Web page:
By Weston Clayton
A common question has been raised throughout America in recent years in terms of whether or not white privilege exists. There seems to be much controversy, but the evidence is right in front of society’s face. The Caucasian race unknowingly benefits and thrives in the same environment that minorities of America struggle to succeed in. An example of this privilege can be found within the hip-hop community. People turn on the radio and absentmindedly hum along to the beats and rhymes of today’s popular hip-hop tracks. What they fail to realize is the rich history behind the music they are listening to- especially the darker side of its past. Hip-hop, though once rooted in the black community, has been stolen and morphed into an industry of privilege and capitalism dominated by white America.
Hip-hop was founded in the west Bronx, New York City, during the early 1970s. DJ Kool Herc, also known as Clive Campbell, was a Jamaican DJ who immigrated to New York at an early age. Herc would have block parties in the west Bronx where he would create energy on his father’s sound system through different variations of Jazz and Funk drum loops. Herc’s crew would speak rhythmically over the loops in a style of Jamaican dancehall toasting. This was the first stepping stone into modern hip-hop. Herc’s newly found energy brought together a community of youth, heavily-rooted through their African American experiences. For the next 10 years, hip-hop was slowly built through the black community, with the first hit song coming from The Sugar Hill Gang in 1979. This was the first time hip-hop had made it to the mainstream of America, peaking at number 36 on the Billboard Hot 100. Less than 2 years later, in 1981, a white American pop-rock band known as Blondie released their hit single, “Rapture” which featured a section of rapping and became the first song with hip-hop influence to hit number 1 on the Billboard Hot 100. This benefited the art of hip-hop by further pushing the style into the mainstream, but this damaged the roots and culture from which it originally came.
For years, African Americans had been creating their own art form to express themselves and counteract their everyday struggles; however, it was not their community that had the initial success. Because of the fact Blondie was a white band backed by a white label they were easily marketed to America and success seemingly fell into their laps. This was also the case for Elvis Presley. Presley is the poster child for rock music, another industry pioneered by the black community. Sam Phillips, the American record producer who discovered Presley once stated, “If I could find a white man who had the Negro sound and the Negro feel, I could make a billion dollars”. Throughout the 1990s and 2000s, white corporations such as Universal Music Group began to buy many hip-hop labels such as Def Jam to help them easily capitalize on the growing popularity of the genre. This is not to take away from the success of artists such as Elvis Presley and Blondie, but instead to show the hidden privilege that white artists carry with them. Blondie never intentionally stole from the art of hip-hop but because they were white, in two years they accomplished more than what black artists could in close to ten.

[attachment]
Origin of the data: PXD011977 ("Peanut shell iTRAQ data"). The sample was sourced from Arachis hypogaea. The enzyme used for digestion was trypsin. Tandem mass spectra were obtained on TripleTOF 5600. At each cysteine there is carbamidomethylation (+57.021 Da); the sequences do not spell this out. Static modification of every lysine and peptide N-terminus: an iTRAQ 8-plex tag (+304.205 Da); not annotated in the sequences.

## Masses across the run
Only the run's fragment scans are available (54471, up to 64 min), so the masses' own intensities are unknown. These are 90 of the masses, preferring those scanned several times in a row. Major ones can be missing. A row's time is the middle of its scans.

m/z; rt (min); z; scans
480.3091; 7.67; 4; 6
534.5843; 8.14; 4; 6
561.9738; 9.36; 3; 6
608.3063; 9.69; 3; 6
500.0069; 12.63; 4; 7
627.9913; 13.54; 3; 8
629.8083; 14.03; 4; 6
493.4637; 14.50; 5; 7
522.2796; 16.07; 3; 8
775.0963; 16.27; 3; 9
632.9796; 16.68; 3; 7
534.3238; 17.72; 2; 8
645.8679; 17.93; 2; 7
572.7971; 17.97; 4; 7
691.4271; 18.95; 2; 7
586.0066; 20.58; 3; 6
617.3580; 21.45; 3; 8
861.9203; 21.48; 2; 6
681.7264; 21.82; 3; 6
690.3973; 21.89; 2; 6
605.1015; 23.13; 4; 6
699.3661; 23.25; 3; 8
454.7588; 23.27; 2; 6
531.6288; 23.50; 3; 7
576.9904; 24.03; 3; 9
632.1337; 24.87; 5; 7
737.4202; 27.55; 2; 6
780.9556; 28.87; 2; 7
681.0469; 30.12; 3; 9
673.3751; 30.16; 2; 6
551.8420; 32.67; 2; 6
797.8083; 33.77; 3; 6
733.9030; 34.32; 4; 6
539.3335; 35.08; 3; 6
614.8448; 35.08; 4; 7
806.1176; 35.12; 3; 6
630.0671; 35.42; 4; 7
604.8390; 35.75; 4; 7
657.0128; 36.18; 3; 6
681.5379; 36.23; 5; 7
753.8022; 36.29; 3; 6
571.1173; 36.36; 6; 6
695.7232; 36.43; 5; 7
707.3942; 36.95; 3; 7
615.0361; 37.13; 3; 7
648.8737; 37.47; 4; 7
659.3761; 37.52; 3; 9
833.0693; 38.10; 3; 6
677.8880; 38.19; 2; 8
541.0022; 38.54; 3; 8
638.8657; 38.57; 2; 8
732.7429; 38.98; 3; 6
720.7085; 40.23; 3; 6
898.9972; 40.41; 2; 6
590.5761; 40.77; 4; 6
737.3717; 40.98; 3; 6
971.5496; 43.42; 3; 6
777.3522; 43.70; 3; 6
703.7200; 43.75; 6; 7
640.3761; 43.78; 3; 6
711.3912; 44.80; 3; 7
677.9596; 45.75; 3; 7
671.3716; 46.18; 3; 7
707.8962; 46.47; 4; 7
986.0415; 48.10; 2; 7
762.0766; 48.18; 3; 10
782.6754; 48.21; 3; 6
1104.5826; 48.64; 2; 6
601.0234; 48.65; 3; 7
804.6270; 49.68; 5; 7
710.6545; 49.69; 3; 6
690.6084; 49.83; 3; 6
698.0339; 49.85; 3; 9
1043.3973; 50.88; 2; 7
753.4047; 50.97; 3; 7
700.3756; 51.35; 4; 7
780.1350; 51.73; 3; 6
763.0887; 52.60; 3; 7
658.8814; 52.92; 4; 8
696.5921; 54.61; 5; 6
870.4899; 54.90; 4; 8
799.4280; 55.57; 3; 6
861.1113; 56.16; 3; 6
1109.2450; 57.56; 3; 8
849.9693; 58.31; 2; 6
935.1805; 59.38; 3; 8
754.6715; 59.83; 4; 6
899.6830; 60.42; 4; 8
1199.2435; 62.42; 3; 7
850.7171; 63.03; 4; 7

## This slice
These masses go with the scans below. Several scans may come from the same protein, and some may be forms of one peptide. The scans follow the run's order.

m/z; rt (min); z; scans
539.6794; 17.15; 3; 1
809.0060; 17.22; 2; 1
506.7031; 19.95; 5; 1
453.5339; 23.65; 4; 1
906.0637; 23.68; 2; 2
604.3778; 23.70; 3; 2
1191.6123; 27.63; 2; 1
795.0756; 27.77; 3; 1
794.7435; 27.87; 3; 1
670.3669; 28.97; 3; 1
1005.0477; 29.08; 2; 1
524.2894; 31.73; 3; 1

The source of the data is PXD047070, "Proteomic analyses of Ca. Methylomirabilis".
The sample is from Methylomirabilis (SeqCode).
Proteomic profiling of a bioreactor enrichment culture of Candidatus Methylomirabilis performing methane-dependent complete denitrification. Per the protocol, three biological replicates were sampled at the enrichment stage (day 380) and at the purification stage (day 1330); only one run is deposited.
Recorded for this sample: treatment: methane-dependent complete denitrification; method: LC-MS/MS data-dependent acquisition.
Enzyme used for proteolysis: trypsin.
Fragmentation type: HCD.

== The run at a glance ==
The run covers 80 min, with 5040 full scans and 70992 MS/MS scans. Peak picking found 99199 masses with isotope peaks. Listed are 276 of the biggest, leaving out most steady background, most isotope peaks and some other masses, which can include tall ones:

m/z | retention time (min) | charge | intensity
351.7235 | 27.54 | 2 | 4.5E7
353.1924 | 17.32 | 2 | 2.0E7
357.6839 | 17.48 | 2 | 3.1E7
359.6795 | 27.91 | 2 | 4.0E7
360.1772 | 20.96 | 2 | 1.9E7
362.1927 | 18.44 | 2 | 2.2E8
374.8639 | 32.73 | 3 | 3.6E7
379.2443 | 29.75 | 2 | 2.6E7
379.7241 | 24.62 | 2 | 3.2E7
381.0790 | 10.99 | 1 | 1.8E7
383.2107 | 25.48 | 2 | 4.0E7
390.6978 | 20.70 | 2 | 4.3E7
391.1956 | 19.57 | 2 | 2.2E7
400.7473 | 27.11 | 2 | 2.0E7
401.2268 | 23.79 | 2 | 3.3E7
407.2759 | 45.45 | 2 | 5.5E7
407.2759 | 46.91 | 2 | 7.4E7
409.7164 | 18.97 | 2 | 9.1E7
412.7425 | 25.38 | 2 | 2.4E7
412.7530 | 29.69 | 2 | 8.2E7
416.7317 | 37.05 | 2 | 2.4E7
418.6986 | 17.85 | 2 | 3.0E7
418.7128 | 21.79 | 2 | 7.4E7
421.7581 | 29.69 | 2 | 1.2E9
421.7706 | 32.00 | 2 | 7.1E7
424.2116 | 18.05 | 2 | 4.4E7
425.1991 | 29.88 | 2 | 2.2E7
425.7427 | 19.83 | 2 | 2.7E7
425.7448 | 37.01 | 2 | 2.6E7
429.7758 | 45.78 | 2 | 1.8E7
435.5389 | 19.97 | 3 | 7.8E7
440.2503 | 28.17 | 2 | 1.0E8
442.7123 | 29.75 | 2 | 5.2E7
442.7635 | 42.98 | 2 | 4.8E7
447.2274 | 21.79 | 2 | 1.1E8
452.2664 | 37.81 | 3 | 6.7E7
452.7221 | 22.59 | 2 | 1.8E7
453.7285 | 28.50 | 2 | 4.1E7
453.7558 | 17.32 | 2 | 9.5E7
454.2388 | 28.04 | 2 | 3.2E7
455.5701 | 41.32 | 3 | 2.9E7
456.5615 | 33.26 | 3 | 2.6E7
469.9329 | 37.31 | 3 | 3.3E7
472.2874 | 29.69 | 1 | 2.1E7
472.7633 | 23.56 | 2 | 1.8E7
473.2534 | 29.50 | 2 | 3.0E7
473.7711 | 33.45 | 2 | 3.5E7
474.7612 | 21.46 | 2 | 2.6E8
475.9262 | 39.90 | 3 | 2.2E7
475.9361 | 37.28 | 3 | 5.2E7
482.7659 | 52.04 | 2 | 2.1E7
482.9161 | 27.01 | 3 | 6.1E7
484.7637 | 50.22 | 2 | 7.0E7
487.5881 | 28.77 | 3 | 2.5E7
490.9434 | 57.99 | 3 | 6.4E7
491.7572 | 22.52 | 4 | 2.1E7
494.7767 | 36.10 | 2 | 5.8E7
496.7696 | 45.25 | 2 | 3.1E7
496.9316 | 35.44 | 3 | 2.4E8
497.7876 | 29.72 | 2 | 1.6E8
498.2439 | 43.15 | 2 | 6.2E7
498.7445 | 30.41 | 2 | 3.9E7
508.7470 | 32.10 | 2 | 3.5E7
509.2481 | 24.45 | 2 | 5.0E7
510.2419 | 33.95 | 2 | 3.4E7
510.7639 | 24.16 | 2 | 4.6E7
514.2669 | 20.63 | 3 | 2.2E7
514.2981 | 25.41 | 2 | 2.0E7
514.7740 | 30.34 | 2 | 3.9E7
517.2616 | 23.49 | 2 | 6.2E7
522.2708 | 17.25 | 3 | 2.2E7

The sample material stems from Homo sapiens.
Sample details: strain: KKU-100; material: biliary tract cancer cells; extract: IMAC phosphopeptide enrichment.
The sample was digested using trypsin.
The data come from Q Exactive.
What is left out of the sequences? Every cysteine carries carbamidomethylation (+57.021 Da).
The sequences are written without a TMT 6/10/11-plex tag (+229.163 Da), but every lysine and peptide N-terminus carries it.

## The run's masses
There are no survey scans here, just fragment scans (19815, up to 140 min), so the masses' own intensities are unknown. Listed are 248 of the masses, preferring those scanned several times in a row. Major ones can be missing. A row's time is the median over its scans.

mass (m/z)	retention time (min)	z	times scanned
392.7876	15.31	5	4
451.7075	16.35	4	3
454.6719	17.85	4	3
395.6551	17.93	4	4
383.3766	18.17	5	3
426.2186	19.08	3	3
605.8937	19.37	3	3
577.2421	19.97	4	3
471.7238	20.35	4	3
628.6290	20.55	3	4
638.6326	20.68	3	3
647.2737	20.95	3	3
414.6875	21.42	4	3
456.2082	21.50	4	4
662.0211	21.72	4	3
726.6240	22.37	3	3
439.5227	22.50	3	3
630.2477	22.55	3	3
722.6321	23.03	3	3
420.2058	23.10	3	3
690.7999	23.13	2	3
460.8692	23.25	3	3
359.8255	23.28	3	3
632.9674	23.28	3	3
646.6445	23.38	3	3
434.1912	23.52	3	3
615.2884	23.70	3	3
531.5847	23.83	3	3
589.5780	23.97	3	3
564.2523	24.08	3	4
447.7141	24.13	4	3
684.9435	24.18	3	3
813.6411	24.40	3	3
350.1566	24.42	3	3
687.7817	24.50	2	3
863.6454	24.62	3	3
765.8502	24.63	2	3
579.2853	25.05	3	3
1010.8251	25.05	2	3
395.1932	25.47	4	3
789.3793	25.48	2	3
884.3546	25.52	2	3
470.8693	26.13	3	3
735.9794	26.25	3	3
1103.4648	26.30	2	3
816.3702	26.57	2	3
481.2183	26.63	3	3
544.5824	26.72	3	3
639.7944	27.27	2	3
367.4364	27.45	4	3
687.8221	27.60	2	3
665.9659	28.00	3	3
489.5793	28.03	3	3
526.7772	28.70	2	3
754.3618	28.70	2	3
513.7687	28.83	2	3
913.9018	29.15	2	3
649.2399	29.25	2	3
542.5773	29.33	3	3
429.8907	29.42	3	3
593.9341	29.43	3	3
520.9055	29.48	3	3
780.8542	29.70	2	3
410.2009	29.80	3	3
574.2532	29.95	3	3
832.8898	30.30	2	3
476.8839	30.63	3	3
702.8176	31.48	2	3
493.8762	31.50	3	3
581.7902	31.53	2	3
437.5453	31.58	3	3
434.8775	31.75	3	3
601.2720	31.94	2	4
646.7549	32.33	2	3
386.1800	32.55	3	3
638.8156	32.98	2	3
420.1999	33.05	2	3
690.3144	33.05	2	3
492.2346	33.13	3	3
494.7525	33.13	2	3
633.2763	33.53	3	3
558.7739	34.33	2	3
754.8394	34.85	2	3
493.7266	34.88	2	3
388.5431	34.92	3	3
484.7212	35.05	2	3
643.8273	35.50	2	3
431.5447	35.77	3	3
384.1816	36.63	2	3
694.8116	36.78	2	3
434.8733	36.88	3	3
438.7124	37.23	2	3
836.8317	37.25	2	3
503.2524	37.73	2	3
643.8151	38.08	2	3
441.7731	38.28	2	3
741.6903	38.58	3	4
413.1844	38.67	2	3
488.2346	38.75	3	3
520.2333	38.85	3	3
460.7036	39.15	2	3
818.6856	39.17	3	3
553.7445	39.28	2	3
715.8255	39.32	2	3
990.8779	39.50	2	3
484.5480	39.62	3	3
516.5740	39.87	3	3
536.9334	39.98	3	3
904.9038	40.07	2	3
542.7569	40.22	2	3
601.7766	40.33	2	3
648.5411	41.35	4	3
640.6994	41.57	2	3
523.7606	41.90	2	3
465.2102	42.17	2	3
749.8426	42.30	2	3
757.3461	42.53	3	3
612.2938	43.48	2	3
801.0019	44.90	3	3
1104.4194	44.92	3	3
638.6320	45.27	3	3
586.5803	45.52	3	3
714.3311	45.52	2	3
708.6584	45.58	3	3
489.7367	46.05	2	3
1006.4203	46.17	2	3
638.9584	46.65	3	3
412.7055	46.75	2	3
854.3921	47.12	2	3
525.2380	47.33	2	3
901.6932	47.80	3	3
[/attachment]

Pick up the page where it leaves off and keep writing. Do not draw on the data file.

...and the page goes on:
In 1990 white Miami rapper Vanilla Ice released his hit single “Ice Ice Baby,” which made it to number 1 on the Billboard Hot 100. This was the first genuine hip-hop single to achieve these sorts of numbers and the man behind it was white. Vanilla Ice had created a false come-up story that closely resembled that which a person of color would have been experiencing at the time. Ice had tried to steal the experiences of the black youth in an attempt to portray himself as the relatable underdog that overcame the suppressive system, when in fact, his success only came because of this system.
Big corporations have marketed on what was once a form of expression for minorities of America into something that is now run by white corporations and sold back to the white youth. Hip-Hop has become something it was never intended to be. In its early days, hip-hop is found in its purest form, through the expression of individuals, and something that the black community can call their own. Years later the world is left with modern hip hop, a lost art which has strayed far from its creators.
Header photo from BBC.